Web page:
As we continued to gain ground, the path began to collect more stones and Heart Mountain became a permanent fixture to our right.
It wasn’t much longer before we were able to see the Lafarge Exshaw Plant below us and the first of many rock outcrops popped out to greet us.
A few tiny man-made cairns helped us along the way as the trees began to thin and shrink. Every time I turned around to enjoy my progress, I was able to spot a new mountain or body of water.
After a certain point, the trail fades away into light scree and there are several sections where the ground flattens, providing a nice excuse to stop and take a breather.
The rocks began to grow into a strange mixture of scree and talus as we continued to gain elevation and wildflowers began to pop out of the strangest of places.
The path appears once more, seemingly cutting right through the mountain itself before heading out to a beautiful short-grass landing.
The reprieve is short lived however as we then climbed up the final section of forest that still manages to cling near the top.
Then it’s not much more than giant slabs of rock to climb up, often on hands and feet. Reaching the top of the east side of the horseshoe becomes obvious at that point as there are no more trees to block the view of our intended destination. We took our time as some of the rock was smooth from years of exposure and the tiny pebbles that settled on top acted almost like marbles under our feet.
Using your hands is necessary the closer you get to the top though there is a small rock wall to the right to act as a support if you need to lean against something to lessen the struggle.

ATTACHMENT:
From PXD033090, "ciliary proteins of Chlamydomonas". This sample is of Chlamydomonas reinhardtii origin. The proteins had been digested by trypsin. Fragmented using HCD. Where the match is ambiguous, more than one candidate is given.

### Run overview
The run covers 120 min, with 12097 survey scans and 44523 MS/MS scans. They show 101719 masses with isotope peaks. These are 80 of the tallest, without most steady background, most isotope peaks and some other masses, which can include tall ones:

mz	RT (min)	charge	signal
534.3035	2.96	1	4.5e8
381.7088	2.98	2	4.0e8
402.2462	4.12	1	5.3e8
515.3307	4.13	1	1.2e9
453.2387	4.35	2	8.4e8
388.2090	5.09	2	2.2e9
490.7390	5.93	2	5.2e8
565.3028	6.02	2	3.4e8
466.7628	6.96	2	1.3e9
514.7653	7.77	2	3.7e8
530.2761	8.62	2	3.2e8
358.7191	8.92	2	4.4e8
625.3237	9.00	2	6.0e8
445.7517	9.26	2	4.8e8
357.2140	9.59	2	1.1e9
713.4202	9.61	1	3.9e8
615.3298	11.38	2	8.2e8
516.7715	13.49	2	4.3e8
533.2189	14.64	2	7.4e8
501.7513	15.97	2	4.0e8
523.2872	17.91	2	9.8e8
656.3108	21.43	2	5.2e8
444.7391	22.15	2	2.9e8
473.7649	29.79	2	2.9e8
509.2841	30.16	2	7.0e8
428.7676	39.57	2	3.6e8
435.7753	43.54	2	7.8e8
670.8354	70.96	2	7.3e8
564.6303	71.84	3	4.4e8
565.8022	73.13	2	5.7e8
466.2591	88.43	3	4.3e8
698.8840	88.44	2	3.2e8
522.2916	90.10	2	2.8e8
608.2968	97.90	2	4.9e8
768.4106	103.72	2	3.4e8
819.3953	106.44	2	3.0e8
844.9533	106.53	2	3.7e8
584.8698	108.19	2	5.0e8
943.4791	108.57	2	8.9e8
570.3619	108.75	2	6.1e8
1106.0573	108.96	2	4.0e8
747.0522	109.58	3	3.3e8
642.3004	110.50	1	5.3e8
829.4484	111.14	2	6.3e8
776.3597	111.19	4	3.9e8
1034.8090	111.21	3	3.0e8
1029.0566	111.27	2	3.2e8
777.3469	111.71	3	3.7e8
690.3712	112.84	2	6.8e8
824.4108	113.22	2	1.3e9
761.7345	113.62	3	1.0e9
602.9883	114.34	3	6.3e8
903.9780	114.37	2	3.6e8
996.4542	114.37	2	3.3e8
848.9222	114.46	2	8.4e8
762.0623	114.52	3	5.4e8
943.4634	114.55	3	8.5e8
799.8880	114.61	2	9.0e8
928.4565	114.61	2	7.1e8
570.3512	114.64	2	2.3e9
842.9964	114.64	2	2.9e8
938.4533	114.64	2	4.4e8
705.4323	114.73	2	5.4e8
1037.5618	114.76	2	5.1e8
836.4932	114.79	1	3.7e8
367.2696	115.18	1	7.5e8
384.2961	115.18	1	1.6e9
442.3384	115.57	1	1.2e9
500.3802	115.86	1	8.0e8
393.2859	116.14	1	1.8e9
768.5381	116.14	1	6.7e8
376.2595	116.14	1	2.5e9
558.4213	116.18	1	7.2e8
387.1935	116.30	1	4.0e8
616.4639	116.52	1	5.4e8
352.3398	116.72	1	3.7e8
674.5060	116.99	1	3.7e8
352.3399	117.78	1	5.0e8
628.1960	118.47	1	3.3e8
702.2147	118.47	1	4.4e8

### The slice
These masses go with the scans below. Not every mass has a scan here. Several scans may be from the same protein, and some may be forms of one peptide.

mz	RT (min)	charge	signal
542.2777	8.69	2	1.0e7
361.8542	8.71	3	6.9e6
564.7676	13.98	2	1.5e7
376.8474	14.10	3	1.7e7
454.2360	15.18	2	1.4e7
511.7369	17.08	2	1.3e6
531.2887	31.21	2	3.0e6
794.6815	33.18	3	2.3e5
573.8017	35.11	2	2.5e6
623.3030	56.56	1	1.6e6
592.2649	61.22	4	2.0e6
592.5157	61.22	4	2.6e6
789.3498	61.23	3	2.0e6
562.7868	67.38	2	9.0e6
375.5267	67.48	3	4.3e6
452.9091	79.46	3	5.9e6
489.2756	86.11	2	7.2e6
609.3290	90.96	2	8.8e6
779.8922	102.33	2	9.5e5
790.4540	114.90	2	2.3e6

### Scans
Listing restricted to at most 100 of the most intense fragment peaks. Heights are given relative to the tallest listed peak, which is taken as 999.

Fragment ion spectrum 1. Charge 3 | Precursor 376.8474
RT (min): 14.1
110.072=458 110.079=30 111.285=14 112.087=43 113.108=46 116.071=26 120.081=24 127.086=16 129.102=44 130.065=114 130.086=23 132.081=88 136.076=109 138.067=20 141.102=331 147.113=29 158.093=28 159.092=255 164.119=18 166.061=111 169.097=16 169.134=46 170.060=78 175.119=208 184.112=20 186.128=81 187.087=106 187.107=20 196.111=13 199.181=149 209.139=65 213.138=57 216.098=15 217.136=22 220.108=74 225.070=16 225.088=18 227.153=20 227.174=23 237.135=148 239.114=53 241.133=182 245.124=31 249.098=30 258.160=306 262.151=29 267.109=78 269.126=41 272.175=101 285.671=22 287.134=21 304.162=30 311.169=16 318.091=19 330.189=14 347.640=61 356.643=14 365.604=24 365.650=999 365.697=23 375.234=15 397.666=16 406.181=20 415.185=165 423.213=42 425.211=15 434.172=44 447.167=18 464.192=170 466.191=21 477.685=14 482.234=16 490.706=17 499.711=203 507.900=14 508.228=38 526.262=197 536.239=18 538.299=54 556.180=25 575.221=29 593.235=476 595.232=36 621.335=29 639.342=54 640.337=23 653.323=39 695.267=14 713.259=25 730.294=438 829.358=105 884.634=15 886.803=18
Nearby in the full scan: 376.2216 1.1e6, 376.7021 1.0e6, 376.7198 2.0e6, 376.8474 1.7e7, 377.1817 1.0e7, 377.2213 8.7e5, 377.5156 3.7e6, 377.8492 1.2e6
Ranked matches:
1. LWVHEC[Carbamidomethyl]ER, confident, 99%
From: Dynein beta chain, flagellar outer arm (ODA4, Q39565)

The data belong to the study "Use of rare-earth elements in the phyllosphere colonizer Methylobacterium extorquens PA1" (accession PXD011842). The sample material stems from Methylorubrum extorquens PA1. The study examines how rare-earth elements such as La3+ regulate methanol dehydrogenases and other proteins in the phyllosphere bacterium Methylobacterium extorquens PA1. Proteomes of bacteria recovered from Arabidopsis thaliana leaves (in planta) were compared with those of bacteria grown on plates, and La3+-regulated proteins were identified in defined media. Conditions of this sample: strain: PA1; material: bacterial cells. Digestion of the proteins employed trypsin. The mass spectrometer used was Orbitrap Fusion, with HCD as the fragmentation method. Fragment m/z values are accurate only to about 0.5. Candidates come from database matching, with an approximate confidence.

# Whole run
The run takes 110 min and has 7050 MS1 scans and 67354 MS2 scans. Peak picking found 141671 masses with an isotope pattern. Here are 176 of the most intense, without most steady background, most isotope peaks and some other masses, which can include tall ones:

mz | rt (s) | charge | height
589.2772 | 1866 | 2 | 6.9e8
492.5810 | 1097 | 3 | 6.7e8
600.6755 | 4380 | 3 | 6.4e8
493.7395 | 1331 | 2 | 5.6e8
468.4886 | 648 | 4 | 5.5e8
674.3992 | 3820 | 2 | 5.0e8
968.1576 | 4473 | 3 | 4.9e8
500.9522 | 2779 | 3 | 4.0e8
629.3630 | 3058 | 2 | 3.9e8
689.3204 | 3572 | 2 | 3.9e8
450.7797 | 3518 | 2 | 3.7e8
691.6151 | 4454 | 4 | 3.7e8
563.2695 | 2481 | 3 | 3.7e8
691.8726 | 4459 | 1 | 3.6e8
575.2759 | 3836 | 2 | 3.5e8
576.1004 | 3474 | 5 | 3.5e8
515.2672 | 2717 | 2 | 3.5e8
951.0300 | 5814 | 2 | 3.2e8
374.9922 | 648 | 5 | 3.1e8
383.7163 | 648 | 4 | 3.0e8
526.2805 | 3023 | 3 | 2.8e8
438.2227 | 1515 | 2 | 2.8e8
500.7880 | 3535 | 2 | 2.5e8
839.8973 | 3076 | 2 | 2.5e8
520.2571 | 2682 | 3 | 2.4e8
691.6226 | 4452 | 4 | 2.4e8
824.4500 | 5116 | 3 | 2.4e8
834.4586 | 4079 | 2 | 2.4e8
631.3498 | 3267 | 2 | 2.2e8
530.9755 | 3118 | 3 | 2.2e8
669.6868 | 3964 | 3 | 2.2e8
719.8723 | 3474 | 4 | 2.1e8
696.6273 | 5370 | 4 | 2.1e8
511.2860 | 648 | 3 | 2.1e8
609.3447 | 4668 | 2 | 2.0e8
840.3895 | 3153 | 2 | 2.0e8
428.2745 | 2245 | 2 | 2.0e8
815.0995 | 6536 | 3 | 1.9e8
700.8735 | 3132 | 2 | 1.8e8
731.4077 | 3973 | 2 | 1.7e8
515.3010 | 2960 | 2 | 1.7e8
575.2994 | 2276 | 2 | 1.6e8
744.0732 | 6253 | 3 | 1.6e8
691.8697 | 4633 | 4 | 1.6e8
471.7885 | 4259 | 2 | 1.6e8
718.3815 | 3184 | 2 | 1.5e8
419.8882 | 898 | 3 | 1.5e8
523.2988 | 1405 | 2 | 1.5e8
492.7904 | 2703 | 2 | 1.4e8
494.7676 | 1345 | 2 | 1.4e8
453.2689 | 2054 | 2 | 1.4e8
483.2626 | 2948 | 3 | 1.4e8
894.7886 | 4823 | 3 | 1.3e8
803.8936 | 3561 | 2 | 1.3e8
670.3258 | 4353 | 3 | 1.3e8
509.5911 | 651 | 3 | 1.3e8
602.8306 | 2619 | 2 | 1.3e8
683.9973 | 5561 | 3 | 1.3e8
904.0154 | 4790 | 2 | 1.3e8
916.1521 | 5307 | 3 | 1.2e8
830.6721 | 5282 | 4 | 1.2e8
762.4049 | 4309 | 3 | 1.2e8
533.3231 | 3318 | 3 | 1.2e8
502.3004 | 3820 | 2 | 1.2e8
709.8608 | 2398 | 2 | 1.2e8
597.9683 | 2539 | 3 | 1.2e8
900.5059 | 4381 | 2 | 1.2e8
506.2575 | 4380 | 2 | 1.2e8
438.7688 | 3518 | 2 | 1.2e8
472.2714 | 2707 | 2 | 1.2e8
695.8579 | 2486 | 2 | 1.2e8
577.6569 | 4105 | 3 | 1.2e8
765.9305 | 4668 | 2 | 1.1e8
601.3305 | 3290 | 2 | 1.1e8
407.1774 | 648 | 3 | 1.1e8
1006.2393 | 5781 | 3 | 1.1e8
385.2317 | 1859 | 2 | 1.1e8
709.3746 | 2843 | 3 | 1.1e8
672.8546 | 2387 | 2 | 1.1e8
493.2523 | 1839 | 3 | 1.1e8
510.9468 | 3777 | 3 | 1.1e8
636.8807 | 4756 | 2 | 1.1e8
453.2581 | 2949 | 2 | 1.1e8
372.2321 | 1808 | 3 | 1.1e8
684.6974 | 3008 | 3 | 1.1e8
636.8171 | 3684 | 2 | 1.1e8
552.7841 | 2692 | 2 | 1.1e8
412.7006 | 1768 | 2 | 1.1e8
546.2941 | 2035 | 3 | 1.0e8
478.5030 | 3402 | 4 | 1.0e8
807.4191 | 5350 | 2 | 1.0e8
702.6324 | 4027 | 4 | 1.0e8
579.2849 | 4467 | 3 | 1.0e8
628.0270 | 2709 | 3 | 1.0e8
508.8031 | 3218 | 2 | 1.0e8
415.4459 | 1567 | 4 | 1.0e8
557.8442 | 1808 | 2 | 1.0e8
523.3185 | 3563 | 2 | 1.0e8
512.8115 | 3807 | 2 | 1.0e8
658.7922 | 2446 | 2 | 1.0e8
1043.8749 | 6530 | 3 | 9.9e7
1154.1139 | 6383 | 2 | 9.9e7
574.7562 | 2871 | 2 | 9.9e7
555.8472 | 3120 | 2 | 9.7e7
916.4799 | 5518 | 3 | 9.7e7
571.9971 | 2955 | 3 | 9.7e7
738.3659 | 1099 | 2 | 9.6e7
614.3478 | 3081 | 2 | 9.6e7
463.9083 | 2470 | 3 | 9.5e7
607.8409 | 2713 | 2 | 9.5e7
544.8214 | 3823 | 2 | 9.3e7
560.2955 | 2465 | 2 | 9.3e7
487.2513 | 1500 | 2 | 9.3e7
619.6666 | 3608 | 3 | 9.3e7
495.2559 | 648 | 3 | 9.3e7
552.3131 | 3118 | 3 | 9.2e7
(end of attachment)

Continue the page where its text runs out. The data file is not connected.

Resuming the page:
One last push up rocky surface and we made it to the ridge top where you’re greeted with a small cairn (though it more looks like a half-hazard pile of rocks that just happened to all fall in the same spot).
Right away we were able to take in the view of the entire horseshoe and the valley it cupped below.
To the south sat the run off from Barrier Lake. It was definitely the right time to do a starfish pose as the views of the surrounding Rockies were phenomenal. We made sure to take in the moment before pushing further along the ridge.
Though the sun was hot and the sky was clear, it was still technically spring, which meant that remnants of snow remained up top. There is virtually no elevation at all once you’re on the ridge itself save for a few small rolling hills.
We walked for a few more minutes before coming upon another, far more impressive cairn. This one indicates you’ve reached one of the highest points of the horseshoe, which seemed like a great place to stop for lunch.
The sounds of a busy highway had long since passed and all that remained was a peaceful gentle breeze, coupled with amazing views of Bow Valley.
At that point, we all made the executive decision that it was time to turn around the way we had come. While it would have been a lot of fun to finish the horseshoe and go down the west end, it was risky, and we were on a time crunch, with a long drive ahead of us. And some of us were getting sleepy.
So we took a few pictures, shared a few more stories, and then began the descent.
If you are interested in climbing Heart Mountain Horseshoe, but don’t have a lot of experience with scrambles, this is a great place to start (so long as you take the east route). The trail is simple enough and you attain the same goal at the end of the day. While the climb up is gruelling no matter which way you summit, the east end is far less tricky, giving you ample opportunity to stop and take in the moment!